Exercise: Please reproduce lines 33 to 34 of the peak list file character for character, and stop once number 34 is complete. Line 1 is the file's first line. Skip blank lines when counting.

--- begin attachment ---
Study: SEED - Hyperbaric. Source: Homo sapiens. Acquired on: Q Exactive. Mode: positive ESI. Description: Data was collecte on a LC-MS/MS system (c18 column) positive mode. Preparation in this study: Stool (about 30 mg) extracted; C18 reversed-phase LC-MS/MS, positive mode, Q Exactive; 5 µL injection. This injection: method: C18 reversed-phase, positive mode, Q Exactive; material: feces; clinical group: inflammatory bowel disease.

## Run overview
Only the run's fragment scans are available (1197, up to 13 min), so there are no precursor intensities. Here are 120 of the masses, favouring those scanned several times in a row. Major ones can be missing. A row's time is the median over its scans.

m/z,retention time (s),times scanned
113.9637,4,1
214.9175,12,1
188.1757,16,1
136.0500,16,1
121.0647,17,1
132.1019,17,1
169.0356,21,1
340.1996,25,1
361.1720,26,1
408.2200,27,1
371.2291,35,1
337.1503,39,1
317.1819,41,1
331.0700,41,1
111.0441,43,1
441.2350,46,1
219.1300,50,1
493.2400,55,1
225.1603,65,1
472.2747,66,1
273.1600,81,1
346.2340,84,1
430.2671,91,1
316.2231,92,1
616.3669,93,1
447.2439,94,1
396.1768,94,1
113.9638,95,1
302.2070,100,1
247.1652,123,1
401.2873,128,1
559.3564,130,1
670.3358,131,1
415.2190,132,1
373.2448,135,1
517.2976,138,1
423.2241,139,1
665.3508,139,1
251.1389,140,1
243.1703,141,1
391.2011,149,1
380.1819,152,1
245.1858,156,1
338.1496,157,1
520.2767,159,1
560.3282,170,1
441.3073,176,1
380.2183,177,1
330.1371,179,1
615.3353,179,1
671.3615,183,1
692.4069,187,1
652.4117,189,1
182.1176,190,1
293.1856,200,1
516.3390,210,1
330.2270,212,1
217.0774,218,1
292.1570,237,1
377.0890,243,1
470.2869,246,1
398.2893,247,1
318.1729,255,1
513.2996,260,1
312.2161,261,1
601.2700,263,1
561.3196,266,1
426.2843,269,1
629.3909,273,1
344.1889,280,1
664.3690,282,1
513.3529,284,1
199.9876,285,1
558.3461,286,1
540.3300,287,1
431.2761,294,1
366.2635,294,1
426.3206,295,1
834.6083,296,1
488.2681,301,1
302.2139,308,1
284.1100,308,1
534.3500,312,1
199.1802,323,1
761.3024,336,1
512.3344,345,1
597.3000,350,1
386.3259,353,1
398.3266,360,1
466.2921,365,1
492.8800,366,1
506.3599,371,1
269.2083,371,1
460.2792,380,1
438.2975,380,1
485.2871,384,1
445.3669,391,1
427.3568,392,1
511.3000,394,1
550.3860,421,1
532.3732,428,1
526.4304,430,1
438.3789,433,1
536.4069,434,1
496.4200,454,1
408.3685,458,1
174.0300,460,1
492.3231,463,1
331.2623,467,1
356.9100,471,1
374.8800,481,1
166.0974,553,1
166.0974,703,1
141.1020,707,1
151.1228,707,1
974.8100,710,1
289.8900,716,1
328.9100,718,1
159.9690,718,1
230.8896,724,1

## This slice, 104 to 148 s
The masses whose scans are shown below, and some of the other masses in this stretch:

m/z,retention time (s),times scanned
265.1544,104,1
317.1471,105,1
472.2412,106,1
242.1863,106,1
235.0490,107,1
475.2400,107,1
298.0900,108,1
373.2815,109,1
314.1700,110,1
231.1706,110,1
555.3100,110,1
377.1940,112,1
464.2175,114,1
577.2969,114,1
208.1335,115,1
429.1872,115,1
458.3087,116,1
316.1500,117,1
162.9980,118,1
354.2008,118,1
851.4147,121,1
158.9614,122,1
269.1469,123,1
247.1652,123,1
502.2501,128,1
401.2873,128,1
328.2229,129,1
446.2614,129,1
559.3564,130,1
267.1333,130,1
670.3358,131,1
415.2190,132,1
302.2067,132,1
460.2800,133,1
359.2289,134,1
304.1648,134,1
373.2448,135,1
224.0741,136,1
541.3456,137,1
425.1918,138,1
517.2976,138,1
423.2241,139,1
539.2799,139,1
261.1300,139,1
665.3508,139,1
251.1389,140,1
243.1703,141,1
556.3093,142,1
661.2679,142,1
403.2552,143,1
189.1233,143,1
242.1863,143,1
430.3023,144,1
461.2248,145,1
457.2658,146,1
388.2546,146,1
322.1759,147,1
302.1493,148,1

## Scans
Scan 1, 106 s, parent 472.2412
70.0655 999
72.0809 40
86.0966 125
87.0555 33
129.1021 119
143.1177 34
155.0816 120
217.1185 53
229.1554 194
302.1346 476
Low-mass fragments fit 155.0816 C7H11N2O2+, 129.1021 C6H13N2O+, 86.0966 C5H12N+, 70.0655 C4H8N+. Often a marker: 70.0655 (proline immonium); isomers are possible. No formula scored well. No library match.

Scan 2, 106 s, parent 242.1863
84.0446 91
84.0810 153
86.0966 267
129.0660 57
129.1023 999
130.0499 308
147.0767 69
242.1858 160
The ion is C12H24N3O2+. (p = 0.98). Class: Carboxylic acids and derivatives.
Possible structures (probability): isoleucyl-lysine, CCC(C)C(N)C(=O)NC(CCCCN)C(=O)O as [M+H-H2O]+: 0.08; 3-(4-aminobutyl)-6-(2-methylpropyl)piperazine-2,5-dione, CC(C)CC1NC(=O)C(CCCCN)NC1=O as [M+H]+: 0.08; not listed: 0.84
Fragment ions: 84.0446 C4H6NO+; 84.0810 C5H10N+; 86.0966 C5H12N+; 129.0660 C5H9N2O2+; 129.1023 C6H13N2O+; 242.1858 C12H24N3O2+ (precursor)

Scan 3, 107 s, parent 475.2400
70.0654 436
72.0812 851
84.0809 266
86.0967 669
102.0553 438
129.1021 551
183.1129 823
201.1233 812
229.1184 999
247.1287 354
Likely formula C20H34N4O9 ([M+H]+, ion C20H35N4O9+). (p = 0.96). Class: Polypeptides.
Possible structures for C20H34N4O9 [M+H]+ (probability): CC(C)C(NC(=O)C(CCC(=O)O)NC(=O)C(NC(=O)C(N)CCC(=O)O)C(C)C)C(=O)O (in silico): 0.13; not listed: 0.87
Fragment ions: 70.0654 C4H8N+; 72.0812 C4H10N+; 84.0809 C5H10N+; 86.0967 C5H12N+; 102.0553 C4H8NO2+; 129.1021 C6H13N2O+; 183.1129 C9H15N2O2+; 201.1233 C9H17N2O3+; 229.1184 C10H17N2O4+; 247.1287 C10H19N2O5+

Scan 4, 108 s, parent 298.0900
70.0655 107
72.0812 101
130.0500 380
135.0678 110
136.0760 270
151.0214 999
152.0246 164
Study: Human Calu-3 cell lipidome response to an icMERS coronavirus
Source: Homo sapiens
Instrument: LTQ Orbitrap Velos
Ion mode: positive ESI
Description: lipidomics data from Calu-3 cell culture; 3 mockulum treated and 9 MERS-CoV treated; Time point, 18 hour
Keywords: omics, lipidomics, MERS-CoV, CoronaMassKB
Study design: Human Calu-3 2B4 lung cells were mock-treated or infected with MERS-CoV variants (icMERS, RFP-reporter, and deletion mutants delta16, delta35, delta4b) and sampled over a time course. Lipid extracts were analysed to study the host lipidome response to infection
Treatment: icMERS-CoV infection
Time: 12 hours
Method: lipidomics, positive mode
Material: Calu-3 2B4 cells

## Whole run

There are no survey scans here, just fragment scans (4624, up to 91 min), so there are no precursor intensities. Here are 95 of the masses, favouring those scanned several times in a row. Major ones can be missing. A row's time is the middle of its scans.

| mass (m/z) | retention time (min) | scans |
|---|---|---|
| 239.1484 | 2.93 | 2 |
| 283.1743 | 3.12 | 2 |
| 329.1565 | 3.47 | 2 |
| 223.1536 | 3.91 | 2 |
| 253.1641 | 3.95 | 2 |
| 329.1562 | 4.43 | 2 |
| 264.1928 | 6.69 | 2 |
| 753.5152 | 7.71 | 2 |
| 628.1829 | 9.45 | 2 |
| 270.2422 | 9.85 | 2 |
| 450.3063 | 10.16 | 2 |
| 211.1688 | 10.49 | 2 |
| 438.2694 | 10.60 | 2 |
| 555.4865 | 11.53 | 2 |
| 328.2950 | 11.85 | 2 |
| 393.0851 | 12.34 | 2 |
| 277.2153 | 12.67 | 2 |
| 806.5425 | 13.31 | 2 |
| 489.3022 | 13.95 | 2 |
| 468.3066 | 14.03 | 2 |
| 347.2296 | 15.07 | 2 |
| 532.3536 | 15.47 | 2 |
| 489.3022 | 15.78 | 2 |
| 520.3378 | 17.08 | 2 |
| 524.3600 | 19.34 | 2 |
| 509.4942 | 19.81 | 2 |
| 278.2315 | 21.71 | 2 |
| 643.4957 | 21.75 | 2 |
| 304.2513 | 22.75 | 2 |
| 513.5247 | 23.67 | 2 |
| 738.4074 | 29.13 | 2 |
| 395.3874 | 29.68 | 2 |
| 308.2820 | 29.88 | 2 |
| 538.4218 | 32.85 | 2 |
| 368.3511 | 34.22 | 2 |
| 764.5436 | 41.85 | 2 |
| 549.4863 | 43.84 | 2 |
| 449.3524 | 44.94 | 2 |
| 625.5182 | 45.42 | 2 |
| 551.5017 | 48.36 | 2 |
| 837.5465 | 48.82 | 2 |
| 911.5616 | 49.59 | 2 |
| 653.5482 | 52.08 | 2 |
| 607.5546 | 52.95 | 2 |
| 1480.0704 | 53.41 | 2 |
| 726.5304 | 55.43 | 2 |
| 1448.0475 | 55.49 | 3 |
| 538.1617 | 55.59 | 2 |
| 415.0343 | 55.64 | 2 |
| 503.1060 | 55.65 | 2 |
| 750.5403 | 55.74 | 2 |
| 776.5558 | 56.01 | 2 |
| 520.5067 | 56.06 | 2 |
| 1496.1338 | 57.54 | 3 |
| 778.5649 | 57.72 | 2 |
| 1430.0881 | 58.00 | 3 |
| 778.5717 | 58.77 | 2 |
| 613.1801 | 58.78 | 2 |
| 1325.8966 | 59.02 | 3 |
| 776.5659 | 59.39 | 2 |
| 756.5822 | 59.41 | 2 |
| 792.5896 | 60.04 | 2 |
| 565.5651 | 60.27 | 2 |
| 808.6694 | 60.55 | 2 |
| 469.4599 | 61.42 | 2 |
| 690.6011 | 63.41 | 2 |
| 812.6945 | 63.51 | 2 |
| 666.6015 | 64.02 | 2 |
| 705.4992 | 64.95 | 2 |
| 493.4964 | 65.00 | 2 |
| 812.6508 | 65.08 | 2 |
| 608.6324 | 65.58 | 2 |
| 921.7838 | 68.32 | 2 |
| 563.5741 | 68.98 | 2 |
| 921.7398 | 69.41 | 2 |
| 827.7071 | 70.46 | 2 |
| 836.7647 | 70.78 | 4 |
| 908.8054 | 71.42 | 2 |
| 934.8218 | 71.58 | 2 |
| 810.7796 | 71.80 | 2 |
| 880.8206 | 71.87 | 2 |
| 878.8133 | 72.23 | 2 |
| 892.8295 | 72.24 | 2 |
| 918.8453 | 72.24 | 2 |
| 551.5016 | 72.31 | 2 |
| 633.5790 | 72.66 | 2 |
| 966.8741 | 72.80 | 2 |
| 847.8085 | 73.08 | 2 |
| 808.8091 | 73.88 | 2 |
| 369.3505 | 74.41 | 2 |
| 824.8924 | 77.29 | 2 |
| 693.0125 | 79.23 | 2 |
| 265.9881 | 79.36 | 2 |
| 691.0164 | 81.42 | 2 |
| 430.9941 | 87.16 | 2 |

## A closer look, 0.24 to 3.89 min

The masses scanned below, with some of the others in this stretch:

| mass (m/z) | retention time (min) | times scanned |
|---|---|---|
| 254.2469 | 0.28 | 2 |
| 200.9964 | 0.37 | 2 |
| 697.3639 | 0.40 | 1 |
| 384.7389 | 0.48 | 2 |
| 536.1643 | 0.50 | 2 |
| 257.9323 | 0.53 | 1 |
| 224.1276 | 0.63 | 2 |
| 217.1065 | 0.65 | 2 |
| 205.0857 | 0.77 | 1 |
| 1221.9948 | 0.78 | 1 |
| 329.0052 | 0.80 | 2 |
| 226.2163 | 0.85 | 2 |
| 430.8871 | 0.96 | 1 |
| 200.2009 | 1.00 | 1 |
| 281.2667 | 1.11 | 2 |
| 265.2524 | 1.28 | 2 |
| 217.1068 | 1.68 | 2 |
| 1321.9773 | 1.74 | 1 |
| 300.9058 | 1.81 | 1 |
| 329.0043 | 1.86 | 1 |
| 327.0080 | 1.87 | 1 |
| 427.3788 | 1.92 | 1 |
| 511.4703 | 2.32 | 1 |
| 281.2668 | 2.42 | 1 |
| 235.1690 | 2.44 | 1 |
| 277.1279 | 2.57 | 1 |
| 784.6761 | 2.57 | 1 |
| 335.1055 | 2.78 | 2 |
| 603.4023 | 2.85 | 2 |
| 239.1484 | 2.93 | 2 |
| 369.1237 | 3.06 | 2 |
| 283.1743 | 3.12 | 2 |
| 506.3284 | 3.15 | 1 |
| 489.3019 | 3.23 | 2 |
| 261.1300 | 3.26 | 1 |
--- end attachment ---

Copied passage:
302.2070,100,1
247.1652,123,1